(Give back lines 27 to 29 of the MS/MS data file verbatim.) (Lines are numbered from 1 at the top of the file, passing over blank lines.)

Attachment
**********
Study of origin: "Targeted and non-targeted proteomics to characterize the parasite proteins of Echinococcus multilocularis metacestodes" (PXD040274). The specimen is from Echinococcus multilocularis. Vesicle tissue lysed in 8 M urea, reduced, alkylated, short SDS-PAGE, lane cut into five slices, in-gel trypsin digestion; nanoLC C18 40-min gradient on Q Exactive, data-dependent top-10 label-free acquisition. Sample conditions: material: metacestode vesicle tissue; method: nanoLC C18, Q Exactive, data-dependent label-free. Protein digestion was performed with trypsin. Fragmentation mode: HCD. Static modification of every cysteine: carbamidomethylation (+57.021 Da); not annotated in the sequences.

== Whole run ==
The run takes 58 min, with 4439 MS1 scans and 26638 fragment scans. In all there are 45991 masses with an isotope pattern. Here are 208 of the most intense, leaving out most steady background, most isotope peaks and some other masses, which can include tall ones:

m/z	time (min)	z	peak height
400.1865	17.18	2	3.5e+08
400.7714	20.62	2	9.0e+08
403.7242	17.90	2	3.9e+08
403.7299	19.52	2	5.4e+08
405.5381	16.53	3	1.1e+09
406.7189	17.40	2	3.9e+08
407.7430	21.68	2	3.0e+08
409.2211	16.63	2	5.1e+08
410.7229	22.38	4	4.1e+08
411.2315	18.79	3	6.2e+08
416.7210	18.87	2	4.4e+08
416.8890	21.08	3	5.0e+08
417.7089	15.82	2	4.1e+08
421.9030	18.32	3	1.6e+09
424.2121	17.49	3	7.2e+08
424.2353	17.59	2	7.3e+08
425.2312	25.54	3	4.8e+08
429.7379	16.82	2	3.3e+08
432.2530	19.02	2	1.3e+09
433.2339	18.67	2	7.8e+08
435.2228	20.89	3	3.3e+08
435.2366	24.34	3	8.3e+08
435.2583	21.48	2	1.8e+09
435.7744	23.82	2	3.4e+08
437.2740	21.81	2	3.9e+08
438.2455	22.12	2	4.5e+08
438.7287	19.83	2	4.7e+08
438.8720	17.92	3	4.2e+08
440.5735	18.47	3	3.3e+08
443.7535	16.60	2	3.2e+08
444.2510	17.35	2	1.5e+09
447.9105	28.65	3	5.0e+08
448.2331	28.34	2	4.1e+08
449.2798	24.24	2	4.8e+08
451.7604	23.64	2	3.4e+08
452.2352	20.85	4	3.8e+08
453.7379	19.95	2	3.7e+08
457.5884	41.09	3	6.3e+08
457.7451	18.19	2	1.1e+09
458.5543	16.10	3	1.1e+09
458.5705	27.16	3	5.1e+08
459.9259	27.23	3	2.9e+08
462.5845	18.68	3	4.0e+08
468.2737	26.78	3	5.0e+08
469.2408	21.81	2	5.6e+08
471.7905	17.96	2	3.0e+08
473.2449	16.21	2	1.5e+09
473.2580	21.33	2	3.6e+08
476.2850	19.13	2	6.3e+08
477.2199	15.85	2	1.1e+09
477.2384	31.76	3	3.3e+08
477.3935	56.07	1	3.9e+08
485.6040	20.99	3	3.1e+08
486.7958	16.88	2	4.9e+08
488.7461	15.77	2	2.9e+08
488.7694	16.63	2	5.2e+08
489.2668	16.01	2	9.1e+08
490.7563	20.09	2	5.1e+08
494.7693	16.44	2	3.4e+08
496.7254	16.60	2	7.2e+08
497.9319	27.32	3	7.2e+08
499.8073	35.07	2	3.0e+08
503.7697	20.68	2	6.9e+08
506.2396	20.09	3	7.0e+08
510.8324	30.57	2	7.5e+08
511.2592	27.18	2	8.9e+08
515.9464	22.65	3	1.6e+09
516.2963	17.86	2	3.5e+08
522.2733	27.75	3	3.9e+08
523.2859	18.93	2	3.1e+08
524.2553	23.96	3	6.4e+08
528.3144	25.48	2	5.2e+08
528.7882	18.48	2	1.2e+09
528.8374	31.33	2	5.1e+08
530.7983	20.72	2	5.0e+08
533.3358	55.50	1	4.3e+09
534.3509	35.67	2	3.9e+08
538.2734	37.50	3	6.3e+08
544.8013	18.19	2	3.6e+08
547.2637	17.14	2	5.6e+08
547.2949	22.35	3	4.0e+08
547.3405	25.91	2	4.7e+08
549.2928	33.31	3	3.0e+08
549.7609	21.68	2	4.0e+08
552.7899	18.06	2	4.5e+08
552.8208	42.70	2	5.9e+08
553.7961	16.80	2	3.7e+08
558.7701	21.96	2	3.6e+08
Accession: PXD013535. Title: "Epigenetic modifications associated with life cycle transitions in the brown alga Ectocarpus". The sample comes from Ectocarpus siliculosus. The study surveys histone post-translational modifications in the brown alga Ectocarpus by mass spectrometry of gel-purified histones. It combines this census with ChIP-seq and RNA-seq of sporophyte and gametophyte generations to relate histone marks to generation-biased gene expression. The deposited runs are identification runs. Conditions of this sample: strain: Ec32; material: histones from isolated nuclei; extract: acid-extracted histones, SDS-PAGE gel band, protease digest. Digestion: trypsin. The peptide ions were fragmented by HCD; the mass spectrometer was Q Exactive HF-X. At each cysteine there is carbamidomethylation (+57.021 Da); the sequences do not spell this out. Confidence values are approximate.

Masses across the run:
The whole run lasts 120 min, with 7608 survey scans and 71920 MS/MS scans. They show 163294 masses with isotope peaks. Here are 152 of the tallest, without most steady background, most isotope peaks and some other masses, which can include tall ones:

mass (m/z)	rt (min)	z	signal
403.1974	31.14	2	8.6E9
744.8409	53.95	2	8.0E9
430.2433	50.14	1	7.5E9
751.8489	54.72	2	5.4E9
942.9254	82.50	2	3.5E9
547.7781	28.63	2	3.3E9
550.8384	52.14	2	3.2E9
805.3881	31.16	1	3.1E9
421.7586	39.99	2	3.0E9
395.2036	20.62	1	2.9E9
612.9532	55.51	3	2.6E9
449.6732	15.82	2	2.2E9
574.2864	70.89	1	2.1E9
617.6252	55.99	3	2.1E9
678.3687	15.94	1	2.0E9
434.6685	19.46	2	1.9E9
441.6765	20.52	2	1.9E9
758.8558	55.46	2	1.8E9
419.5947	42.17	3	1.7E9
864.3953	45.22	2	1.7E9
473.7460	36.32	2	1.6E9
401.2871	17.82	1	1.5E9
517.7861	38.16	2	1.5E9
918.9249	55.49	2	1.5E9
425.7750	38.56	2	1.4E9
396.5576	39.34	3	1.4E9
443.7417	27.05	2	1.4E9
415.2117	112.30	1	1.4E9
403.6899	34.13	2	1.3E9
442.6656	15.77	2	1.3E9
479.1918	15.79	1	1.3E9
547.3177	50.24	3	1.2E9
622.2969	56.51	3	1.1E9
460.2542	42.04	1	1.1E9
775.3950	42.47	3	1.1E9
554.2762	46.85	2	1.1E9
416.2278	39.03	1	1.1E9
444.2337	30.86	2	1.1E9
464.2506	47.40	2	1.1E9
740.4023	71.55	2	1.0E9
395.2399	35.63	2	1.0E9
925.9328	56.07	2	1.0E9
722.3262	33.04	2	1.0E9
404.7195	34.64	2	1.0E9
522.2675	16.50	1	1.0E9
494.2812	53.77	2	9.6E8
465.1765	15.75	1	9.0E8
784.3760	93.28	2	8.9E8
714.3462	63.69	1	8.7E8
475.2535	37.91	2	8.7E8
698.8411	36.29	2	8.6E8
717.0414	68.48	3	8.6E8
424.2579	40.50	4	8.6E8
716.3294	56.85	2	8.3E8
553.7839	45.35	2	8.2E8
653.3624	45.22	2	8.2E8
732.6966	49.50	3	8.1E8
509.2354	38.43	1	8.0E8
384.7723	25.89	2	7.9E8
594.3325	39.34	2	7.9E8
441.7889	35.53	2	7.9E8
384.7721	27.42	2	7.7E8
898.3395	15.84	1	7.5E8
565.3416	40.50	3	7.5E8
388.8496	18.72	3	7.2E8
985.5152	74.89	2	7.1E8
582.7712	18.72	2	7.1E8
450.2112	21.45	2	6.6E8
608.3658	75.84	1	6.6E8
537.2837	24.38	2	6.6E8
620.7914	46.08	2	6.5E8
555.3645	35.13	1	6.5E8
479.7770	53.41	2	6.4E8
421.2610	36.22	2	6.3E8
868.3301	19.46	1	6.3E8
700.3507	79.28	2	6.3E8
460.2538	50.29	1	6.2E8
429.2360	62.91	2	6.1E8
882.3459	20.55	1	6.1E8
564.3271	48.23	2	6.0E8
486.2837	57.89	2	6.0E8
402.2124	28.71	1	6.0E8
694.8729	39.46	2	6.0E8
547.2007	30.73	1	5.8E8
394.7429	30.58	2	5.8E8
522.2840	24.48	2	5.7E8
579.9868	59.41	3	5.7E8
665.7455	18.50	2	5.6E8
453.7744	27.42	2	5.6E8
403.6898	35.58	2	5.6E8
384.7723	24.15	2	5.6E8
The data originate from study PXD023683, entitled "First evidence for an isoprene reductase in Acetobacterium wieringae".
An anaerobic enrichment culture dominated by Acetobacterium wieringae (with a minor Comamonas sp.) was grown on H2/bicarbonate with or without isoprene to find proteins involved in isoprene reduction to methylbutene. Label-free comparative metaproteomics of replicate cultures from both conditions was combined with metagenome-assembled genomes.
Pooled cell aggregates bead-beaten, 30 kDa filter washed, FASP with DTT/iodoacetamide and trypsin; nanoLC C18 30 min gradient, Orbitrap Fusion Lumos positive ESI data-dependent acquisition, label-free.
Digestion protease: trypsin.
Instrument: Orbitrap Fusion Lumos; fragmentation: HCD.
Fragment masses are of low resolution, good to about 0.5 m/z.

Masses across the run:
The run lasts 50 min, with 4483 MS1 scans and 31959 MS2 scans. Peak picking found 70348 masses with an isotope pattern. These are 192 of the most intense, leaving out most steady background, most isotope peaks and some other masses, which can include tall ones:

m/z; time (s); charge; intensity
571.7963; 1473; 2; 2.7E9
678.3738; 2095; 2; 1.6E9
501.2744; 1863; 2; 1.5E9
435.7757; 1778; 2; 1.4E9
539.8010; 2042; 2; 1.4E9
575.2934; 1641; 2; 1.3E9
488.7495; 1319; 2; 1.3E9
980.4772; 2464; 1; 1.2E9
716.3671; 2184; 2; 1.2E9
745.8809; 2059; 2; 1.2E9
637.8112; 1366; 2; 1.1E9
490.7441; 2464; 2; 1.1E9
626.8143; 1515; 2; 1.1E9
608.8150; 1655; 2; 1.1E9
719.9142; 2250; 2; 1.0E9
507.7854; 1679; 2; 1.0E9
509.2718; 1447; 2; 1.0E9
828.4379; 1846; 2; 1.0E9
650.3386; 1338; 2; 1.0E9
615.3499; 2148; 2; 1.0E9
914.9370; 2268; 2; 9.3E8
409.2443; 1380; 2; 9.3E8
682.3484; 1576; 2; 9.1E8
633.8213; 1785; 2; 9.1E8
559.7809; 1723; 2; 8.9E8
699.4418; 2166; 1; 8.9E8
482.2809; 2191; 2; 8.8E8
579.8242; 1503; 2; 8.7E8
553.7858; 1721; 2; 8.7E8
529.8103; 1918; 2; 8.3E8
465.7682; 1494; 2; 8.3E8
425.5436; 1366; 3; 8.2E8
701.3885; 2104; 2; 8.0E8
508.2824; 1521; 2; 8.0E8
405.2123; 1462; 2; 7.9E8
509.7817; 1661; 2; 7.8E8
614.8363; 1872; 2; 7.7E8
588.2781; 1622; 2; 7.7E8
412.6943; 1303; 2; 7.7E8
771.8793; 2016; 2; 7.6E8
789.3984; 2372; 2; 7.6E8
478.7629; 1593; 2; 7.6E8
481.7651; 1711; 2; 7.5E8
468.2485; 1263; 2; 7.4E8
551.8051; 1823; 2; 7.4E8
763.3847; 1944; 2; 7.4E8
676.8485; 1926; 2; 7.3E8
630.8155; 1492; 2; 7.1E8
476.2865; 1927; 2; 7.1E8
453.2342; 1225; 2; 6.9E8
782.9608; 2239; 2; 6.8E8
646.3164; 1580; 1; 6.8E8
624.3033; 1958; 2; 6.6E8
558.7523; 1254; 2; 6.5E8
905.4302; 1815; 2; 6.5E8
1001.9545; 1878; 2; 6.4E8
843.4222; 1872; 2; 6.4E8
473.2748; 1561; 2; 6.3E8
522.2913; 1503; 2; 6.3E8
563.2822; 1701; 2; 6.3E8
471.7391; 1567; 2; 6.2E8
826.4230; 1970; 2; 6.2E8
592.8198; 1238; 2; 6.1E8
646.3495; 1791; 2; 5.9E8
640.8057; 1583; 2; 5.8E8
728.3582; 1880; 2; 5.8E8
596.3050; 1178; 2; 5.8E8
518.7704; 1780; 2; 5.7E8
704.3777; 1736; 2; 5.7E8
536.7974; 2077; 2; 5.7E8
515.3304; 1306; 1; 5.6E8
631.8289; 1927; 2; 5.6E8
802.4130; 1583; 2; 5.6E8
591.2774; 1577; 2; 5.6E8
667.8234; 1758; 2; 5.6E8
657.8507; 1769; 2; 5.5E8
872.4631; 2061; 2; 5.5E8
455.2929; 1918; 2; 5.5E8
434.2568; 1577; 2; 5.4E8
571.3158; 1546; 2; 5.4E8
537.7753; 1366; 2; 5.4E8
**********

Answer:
435.2583	21.48	2	1.8e+09
435.7744	23.82	2	3.4e+08
437.2740	21.81	2	3.9e+08